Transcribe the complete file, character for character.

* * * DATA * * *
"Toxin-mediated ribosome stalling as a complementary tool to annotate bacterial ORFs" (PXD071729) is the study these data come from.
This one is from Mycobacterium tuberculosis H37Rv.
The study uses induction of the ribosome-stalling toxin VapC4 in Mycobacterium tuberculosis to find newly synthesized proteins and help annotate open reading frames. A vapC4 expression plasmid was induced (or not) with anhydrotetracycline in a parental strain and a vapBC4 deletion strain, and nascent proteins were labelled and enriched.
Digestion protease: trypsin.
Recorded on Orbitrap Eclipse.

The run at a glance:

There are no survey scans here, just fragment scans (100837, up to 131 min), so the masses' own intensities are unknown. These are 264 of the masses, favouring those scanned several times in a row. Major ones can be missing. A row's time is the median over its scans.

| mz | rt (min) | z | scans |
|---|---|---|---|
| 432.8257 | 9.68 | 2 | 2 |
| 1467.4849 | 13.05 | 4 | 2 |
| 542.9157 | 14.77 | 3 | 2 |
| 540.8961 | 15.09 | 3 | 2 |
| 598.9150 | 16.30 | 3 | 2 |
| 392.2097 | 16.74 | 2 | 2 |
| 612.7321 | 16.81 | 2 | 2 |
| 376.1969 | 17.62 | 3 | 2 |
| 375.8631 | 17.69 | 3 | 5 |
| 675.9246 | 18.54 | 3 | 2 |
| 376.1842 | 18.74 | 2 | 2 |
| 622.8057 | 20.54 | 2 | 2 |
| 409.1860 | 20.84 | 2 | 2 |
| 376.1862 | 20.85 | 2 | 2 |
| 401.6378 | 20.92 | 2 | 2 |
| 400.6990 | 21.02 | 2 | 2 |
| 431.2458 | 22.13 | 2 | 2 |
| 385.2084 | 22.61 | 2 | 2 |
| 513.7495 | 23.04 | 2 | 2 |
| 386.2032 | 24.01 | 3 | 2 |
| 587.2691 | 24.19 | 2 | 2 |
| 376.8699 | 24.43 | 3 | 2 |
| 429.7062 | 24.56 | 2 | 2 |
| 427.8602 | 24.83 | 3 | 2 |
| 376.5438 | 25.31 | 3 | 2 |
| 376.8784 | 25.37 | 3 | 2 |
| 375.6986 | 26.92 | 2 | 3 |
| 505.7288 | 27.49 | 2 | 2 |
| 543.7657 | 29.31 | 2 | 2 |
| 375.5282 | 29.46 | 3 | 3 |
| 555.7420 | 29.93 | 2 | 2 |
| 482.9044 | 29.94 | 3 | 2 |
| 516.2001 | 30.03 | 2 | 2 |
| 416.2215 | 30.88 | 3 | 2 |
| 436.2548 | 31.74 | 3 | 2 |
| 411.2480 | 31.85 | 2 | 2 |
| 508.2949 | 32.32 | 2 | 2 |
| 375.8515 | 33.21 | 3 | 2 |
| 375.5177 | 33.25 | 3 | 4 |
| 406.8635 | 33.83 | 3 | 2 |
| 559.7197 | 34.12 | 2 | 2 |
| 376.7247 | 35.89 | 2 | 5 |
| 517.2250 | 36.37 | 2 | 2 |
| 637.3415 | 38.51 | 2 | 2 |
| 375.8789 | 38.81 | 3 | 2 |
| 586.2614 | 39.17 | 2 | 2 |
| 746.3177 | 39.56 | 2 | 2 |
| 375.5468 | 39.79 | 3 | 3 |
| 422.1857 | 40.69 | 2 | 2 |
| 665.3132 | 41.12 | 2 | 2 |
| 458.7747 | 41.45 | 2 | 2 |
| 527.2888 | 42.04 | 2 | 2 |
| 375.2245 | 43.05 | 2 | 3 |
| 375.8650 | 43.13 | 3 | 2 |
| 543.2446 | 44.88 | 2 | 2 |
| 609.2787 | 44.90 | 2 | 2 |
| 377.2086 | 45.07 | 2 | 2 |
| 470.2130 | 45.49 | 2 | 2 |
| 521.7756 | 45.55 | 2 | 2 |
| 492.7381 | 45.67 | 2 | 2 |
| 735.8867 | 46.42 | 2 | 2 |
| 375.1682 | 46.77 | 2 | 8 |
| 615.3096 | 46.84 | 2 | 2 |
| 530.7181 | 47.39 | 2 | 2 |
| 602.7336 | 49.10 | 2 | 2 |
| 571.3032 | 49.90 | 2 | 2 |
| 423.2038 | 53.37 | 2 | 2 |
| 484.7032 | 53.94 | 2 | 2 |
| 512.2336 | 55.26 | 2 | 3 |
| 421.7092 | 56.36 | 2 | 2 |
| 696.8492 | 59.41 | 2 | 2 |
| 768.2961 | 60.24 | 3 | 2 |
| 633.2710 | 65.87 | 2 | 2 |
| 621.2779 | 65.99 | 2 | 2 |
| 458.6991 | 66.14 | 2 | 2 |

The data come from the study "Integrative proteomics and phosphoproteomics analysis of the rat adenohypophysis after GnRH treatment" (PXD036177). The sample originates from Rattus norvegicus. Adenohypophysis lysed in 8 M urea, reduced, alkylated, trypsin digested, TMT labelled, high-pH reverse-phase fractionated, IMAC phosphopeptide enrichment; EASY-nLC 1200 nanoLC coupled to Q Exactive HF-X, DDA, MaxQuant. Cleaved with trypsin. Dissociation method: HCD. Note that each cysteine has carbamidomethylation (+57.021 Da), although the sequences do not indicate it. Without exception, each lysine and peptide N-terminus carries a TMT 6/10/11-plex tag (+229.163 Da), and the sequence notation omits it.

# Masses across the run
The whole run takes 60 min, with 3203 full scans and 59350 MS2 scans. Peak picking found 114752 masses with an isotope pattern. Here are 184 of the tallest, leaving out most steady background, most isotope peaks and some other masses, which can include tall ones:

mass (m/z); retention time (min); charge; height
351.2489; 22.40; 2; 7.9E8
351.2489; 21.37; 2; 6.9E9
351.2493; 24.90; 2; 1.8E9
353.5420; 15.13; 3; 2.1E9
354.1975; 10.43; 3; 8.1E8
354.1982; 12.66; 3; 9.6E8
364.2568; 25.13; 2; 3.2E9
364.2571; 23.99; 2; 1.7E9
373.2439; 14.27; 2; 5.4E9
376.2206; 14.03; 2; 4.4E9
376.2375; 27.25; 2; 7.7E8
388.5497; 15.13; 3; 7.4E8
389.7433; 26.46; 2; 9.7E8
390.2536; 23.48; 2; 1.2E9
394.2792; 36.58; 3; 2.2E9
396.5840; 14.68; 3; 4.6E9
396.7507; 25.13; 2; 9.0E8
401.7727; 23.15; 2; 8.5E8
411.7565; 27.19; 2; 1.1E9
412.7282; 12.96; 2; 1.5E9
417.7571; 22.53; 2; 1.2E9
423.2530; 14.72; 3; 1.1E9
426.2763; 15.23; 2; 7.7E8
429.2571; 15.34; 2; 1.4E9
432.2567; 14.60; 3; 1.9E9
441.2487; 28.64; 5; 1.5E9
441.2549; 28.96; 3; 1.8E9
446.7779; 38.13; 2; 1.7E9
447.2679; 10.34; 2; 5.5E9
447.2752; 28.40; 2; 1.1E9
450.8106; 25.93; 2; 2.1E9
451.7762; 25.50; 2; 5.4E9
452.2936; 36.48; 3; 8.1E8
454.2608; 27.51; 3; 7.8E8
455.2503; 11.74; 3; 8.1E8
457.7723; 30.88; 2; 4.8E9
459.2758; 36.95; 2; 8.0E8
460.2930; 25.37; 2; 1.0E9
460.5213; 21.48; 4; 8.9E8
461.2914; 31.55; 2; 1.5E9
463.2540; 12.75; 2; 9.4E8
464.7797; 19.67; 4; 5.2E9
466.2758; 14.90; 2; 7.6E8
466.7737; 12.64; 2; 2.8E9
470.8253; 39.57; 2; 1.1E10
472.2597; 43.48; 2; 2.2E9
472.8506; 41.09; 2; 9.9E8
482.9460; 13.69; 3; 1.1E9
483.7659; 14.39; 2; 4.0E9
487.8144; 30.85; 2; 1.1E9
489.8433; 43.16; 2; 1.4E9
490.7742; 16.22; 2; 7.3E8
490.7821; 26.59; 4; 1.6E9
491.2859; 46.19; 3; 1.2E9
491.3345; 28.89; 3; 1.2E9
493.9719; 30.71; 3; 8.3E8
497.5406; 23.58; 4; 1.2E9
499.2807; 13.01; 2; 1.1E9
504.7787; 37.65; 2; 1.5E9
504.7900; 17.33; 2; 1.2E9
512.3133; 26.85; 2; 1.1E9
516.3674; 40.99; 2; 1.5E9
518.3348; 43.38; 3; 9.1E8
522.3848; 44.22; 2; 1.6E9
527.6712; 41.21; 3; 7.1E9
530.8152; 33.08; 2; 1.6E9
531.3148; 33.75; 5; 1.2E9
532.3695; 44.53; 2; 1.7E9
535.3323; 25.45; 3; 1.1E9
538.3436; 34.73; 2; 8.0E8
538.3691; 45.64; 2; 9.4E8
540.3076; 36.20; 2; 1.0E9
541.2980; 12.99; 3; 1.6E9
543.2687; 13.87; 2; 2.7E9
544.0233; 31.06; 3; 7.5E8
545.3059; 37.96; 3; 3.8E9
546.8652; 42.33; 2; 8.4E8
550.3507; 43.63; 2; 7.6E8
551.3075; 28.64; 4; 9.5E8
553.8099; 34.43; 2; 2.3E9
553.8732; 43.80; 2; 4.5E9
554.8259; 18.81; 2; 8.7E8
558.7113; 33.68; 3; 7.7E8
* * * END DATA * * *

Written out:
"Toxin-mediated ribosome stalling as a complementary tool to annotate bacterial ORFs" (PXD071729) is the study these data come from.
This one is from Mycobacterium tuberculosis H37Rv.
The study uses induction of the ribosome-stalling toxin VapC4 in Mycobacterium tuberculosis to find newly synthesized proteins and help annotate open reading frames. A vapC4 expression plasmid was induced (or not) with anhydrotetracycline in a parental strain and a vapBC4 deletion strain, and nascent proteins were labelled and enriched.
Digestion protease: trypsin.
Recorded on Orbitrap Eclipse.

The run at a glance:

There are no survey scans here, just fragment scans (100837, up to 131 min), so the masses' own intensities are unknown. These are 264 of the masses, favouring those scanned several times in a row. Major ones can be missing. A row's time is the median over its scans.

| mz | rt (min) | z | scans |
|---|---|---|---|
| 432.8257 | 9.68 | 2 | 2 |
| 1467.4849 | 13.05 | 4 | 2 |
| 542.9157 | 14.77 | 3 | 2 |
| 540.8961 | 15.09 | 3 | 2 |
| 598.9150 | 16.30 | 3 | 2 |
| 392.2097 | 16.74 | 2 | 2 |
| 612.7321 | 16.81 | 2 | 2 |
| 376.1969 | 17.62 | 3 | 2 |
| 375.8631 | 17.69 | 3 | 5 |
| 675.9246 | 18.54 | 3 | 2 |
| 376.1842 | 18.74 | 2 | 2 |
| 622.8057 | 20.54 | 2 | 2 |
| 409.1860 | 20.84 | 2 | 2 |
| 376.1862 | 20.85 | 2 | 2 |
| 401.6378 | 20.92 | 2 | 2 |
| 400.6990 | 21.02 | 2 | 2 |
| 431.2458 | 22.13 | 2 | 2 |
| 385.2084 | 22.61 | 2 | 2 |
| 513.7495 | 23.04 | 2 | 2 |
| 386.2032 | 24.01 | 3 | 2 |
| 587.2691 | 24.19 | 2 | 2 |
| 376.8699 | 24.43 | 3 | 2 |
| 429.7062 | 24.56 | 2 | 2 |
| 427.8602 | 24.83 | 3 | 2 |
| 376.5438 | 25.31 | 3 | 2 |
| 376.8784 | 25.37 | 3 | 2 |
| 375.6986 | 26.92 | 2 | 3 |
| 505.7288 | 27.49 | 2 | 2 |
| 543.7657 | 29.31 | 2 | 2 |
| 375.5282 | 29.46 | 3 | 3 |
| 555.7420 | 29.93 | 2 | 2 |
| 482.9044 | 29.94 | 3 | 2 |
| 516.2001 | 30.03 | 2 | 2 |
| 416.2215 | 30.88 | 3 | 2 |
| 436.2548 | 31.74 | 3 | 2 |
| 411.2480 | 31.85 | 2 | 2 |
| 508.2949 | 32.32 | 2 | 2 |
| 375.8515 | 33.21 | 3 | 2 |
| 375.5177 | 33.25 | 3 | 4 |
| 406.8635 | 33.83 | 3 | 2 |
| 559.7197 | 34.12 | 2 | 2 |
| 376.7247 | 35.89 | 2 | 5 |
| 517.2250 | 36.37 | 2 | 2 |
| 637.3415 | 38.51 | 2 | 2 |
| 375.8789 | 38.81 | 3 | 2 |
| 586.2614 | 39.17 | 2 | 2 |
| 746.3177 | 39.56 | 2 | 2 |
| 375.5468 | 39.79 | 3 | 3 |
| 422.1857 | 40.69 | 2 | 2 |
| 665.3132 | 41.12 | 2 | 2 |
| 458.7747 | 41.45 | 2 | 2 |
| 527.2888 | 42.04 | 2 | 2 |
| 375.2245 | 43.05 | 2 | 3 |
| 375.8650 | 43.13 | 3 | 2 |
| 543.2446 | 44.88 | 2 | 2 |
| 609.2787 | 44.90 | 2 | 2 |
| 377.2086 | 45.07 | 2 | 2 |
| 470.2130 | 45.49 | 2 | 2 |
| 521.7756 | 45.55 | 2 | 2 |
| 492.7381 | 45.67 | 2 | 2 |
| 735.8867 | 46.42 | 2 | 2 |
| 375.1682 | 46.77 | 2 | 8 |
| 615.3096 | 46.84 | 2 | 2 |
| 530.7181 | 47.39 | 2 | 2 |
| 602.7336 | 49.10 | 2 | 2 |
| 571.3032 | 49.90 | 2 | 2 |
| 423.2038 | 53.37 | 2 | 2 |
| 484.7032 | 53.94 | 2 | 2 |
| 512.2336 | 55.26 | 2 | 3 |
| 421.7092 | 56.36 | 2 | 2 |
| 696.8492 | 59.41 | 2 | 2 |
| 768.2961 | 60.24 | 3 | 2 |
| 633.2710 | 65.87 | 2 | 2 |
| 621.2779 | 65.99 | 2 | 2 |
| 458.6991 | 66.14 | 2 | 2 |

The data come from the study "Integrative proteomics and phosphoproteomics analysis of the rat adenohypophysis after GnRH treatment" (PXD036177). The sample originates from Rattus norvegicus. Adenohypophysis lysed in 8 M urea, reduced, alkylated, trypsin digested, TMT labelled, high-pH reverse-phase fractionated, IMAC phosphopeptide enrichment; EASY-nLC 1200 nanoLC coupled to Q Exactive HF-X, DDA, MaxQuant. Cleaved with trypsin. Dissociation method: HCD. Note that each cysteine has carbamidomethylation (+57.021 Da), although the sequences do not indicate it. Without exception, each lysine and peptide N-terminus carries a TMT 6/10/11-plex tag (+229.163 Da), and the sequence notation omits it.

# Masses across the run
The whole run takes 60 min, with 3203 full scans and 59350 MS2 scans. Peak picking found 114752 masses with an isotope pattern. Here are 184 of the tallest, leaving out most steady background, most isotope peaks and some other masses, which can include tall ones:

mass (m/z); retention time (min); charge; height
351.2489; 22.40; 2; 7.9E8
351.2489; 21.37; 2; 6.9E9
351.2493; 24.90; 2; 1.8E9
353.5420; 15.13; 3; 2.1E9
354.1975; 10.43; 3; 8.1E8
354.1982; 12.66; 3; 9.6E8
364.2568; 25.13; 2; 3.2E9
364.2571; 23.99; 2; 1.7E9
373.2439; 14.27; 2; 5.4E9
376.2206; 14.03; 2; 4.4E9
376.2375; 27.25; 2; 7.7E8
388.5497; 15.13; 3; 7.4E8
389.7433; 26.46; 2; 9.7E8
390.2536; 23.48; 2; 1.2E9
394.2792; 36.58; 3; 2.2E9
396.5840; 14.68; 3; 4.6E9
396.7507; 25.13; 2; 9.0E8
401.7727; 23.15; 2; 8.5E8
411.7565; 27.19; 2; 1.1E9
412.7282; 12.96; 2; 1.5E9
417.7571; 22.53; 2; 1.2E9
423.2530; 14.72; 3; 1.1E9
426.2763; 15.23; 2; 7.7E8
429.2571; 15.34; 2; 1.4E9
432.2567; 14.60; 3; 1.9E9
441.2487; 28.64; 5; 1.5E9
441.2549; 28.96; 3; 1.8E9
446.7779; 38.13; 2; 1.7E9
447.2679; 10.34; 2; 5.5E9
447.2752; 28.40; 2; 1.1E9
450.8106; 25.93; 2; 2.1E9
451.7762; 25.50; 2; 5.4E9
452.2936; 36.48; 3; 8.1E8
454.2608; 27.51; 3; 7.8E8
455.2503; 11.74; 3; 8.1E8
457.7723; 30.88; 2; 4.8E9
459.2758; 36.95; 2; 8.0E8
460.2930; 25.37; 2; 1.0E9
460.5213; 21.48; 4; 8.9E8
461.2914; 31.55; 2; 1.5E9
463.2540; 12.75; 2; 9.4E8
464.7797; 19.67; 4; 5.2E9
466.2758; 14.90; 2; 7.6E8
466.7737; 12.64; 2; 2.8E9
470.8253; 39.57; 2; 1.1E10
472.2597; 43.48; 2; 2.2E9
472.8506; 41.09; 2; 9.9E8
482.9460; 13.69; 3; 1.1E9
483.7659; 14.39; 2; 4.0E9
487.8144; 30.85; 2; 1.1E9
489.8433; 43.16; 2; 1.4E9
490.7742; 16.22; 2; 7.3E8
490.7821; 26.59; 4; 1.6E9
491.2859; 46.19; 3; 1.2E9
491.3345; 28.89; 3; 1.2E9
493.9719; 30.71; 3; 8.3E8
497.5406; 23.58; 4; 1.2E9
499.2807; 13.01; 2; 1.1E9
504.7787; 37.65; 2; 1.5E9
504.7900; 17.33; 2; 1.2E9
512.3133; 26.85; 2; 1.1E9
516.3674; 40.99; 2; 1.5E9
518.3348; 43.38; 3; 9.1E8
522.3848; 44.22; 2; 1.6E9
527.6712; 41.21; 3; 7.1E9
530.8152; 33.08; 2; 1.6E9
531.3148; 33.75; 5; 1.2E9
532.3695; 44.53; 2; 1.7E9
535.3323; 25.45; 3; 1.1E9
538.3436; 34.73; 2; 8.0E8
538.3691; 45.64; 2; 9.4E8
540.3076; 36.20; 2; 1.0E9
541.2980; 12.99; 3; 1.6E9
543.2687; 13.87; 2; 2.7E9
544.0233; 31.06; 3; 7.5E8
545.3059; 37.96; 3; 3.8E9
546.8652; 42.33; 2; 8.4E8
550.3507; 43.63; 2; 7.6E8
551.3075; 28.64; 4; 9.5E8
553.8099; 34.43; 2; 2.3E9
553.8732; 43.80; 2; 4.5E9
554.8259; 18.81; 2; 8.7E8
558.7113; 33.68; 3; 7.7E8